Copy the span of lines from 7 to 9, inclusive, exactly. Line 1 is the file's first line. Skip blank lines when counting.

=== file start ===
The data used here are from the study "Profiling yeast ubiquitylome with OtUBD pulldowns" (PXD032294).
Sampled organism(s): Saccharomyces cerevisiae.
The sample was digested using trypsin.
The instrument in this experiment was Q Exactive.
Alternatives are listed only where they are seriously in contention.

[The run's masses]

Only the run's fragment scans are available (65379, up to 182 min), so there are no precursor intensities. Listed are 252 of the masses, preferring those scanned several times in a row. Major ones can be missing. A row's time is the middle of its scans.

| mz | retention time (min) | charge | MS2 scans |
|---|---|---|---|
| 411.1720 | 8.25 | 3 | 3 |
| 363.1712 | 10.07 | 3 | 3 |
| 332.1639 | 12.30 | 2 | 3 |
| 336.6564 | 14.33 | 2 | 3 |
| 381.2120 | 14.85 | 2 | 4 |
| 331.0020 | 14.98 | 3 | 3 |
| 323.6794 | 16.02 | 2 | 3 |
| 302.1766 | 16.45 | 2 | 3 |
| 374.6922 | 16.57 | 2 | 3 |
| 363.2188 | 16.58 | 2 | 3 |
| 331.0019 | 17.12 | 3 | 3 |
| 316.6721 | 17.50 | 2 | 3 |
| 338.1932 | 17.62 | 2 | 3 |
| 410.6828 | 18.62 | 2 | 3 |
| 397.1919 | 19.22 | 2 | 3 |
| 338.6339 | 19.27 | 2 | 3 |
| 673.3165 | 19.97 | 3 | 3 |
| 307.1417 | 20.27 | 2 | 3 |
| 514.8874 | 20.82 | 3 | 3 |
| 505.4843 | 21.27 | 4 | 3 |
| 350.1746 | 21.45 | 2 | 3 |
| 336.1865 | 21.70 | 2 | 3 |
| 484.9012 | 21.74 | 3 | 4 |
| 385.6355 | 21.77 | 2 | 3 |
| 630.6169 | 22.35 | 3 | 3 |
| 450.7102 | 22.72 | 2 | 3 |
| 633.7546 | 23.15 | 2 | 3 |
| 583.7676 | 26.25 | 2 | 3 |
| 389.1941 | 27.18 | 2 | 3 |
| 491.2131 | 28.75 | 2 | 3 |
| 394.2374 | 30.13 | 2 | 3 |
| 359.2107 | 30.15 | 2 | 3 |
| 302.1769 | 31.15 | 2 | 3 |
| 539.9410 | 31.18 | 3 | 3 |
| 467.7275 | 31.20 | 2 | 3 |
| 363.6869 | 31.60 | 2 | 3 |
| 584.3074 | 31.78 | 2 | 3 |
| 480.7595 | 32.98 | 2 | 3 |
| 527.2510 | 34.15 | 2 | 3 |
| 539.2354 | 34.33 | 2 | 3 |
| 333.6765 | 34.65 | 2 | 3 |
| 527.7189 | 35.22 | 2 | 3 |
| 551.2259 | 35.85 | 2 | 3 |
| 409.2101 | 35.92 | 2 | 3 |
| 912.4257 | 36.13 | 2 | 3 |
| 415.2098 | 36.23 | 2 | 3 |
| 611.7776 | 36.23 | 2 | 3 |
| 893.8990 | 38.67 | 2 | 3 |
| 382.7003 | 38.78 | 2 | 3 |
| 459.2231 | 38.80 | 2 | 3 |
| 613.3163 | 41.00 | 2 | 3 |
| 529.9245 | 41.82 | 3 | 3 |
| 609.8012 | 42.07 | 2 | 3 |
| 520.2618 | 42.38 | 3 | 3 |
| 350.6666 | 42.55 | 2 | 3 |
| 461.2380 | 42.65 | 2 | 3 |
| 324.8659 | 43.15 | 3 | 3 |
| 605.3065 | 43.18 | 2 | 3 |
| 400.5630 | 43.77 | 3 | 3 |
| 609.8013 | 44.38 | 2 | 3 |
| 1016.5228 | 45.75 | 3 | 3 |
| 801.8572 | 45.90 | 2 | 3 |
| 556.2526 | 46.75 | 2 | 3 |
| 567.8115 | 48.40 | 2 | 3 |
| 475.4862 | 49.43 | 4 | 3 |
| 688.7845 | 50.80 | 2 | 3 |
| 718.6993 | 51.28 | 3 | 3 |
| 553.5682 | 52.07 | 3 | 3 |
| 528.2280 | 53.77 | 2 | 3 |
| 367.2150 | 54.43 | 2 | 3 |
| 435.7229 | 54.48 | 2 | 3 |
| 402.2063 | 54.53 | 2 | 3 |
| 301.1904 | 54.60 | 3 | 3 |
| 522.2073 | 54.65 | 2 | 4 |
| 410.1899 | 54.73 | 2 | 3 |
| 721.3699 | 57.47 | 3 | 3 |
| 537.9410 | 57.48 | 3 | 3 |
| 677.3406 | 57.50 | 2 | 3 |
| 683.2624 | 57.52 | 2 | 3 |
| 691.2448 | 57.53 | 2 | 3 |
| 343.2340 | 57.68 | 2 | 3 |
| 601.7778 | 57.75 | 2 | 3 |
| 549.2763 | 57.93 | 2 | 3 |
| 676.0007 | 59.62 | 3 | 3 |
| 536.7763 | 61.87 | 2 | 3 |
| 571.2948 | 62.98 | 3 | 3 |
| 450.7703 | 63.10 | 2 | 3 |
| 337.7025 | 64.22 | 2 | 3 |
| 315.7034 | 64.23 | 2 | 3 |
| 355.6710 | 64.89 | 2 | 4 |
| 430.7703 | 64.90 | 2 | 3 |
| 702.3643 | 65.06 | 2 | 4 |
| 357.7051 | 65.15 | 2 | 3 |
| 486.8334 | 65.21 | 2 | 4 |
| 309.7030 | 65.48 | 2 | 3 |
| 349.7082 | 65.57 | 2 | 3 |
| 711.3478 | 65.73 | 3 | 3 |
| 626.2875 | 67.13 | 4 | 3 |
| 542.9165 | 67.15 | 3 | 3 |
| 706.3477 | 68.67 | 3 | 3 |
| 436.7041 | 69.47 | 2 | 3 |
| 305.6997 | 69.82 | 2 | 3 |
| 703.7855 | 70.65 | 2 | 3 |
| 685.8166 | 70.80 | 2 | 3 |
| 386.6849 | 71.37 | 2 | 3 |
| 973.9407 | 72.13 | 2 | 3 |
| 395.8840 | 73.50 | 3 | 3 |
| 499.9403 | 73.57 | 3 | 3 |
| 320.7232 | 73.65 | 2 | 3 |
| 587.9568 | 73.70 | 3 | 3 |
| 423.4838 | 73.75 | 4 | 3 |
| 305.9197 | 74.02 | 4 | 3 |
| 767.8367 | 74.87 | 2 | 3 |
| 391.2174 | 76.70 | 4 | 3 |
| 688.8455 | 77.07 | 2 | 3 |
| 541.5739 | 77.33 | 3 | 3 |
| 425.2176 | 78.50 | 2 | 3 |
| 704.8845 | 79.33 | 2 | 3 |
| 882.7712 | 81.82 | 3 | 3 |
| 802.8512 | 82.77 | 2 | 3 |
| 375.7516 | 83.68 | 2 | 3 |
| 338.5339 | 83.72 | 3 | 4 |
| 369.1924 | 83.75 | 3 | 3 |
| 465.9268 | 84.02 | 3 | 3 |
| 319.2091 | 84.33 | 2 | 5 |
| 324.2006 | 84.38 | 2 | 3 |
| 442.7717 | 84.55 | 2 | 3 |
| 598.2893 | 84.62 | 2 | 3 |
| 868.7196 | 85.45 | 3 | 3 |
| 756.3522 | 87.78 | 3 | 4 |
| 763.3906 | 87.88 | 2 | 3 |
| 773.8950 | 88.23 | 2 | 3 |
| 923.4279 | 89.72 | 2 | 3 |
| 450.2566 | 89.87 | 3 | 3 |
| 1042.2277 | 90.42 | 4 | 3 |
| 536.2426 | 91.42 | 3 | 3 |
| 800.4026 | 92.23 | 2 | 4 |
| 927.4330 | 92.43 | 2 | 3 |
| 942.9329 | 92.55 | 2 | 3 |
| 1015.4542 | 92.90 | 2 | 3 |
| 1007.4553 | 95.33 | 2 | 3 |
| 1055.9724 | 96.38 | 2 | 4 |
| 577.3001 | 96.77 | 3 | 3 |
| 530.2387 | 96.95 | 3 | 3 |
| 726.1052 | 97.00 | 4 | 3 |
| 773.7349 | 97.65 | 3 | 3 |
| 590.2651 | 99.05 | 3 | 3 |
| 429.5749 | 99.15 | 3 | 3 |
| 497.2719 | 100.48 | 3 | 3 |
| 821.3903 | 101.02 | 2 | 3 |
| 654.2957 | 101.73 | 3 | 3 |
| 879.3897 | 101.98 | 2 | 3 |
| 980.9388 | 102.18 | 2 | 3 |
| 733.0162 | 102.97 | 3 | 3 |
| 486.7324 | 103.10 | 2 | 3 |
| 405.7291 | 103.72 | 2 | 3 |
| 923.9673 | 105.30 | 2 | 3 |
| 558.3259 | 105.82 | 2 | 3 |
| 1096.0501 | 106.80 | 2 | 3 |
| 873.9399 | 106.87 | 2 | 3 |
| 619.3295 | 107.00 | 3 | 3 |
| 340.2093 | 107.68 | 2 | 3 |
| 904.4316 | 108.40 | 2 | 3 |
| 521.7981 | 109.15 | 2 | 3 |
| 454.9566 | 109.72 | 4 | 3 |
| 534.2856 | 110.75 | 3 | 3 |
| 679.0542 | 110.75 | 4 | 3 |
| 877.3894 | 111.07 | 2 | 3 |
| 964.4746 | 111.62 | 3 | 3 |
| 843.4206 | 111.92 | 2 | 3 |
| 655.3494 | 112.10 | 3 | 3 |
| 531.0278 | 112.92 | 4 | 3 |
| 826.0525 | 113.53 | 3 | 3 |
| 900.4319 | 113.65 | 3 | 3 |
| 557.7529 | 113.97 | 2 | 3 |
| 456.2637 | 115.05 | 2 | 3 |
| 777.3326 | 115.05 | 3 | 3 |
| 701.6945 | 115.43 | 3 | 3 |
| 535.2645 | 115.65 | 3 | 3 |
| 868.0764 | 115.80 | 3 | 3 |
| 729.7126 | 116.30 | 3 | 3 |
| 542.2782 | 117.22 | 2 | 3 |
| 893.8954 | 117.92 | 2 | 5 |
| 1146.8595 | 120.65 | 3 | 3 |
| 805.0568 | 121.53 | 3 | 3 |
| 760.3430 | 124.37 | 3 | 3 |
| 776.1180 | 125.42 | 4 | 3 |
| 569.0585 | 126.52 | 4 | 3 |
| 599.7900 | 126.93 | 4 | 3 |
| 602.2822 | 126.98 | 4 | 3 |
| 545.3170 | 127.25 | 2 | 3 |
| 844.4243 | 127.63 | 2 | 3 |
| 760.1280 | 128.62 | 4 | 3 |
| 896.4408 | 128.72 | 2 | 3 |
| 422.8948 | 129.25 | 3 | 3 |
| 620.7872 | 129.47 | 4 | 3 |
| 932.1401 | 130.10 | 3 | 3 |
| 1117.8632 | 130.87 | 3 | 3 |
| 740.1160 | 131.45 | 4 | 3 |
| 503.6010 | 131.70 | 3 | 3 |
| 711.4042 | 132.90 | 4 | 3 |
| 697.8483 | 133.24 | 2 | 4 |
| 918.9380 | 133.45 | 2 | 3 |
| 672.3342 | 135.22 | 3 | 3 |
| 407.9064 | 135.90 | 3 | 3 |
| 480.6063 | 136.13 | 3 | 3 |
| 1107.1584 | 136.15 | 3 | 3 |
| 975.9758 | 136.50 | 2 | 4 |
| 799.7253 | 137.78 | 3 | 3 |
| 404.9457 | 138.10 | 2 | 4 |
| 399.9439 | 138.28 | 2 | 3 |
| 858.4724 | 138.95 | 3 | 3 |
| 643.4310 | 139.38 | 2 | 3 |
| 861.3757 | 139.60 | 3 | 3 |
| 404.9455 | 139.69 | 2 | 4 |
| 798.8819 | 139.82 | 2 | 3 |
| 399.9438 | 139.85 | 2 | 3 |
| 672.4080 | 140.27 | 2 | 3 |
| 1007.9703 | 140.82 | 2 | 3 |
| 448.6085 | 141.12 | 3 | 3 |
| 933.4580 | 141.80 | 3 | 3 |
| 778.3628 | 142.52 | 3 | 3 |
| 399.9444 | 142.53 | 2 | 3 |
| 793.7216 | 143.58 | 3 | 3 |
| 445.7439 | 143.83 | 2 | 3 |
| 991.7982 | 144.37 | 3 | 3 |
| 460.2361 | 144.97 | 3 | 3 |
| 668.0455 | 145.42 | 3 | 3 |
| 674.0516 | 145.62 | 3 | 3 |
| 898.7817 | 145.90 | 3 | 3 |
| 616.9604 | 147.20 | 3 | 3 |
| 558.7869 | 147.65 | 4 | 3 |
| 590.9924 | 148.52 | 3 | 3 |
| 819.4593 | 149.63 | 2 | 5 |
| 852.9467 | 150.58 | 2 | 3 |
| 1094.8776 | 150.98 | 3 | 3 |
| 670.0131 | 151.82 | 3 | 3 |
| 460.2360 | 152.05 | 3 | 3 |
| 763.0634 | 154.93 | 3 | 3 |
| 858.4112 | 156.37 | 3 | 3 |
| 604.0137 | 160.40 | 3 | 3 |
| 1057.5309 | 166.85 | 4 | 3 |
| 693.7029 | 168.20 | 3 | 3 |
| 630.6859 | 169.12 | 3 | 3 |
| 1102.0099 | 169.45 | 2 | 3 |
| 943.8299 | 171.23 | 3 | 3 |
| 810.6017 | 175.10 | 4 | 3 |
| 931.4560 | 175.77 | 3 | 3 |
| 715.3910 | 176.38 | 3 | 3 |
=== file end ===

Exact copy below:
Only the run's fragment scans are available (65379, up to 182 min), so there are no precursor intensities. Listed are 252 of the masses, preferring those scanned several times in a row. Major ones can be missing. A row's time is the middle of its scans.

| mz | retention time (min) | charge | MS2 scans |
|---|---|---|---|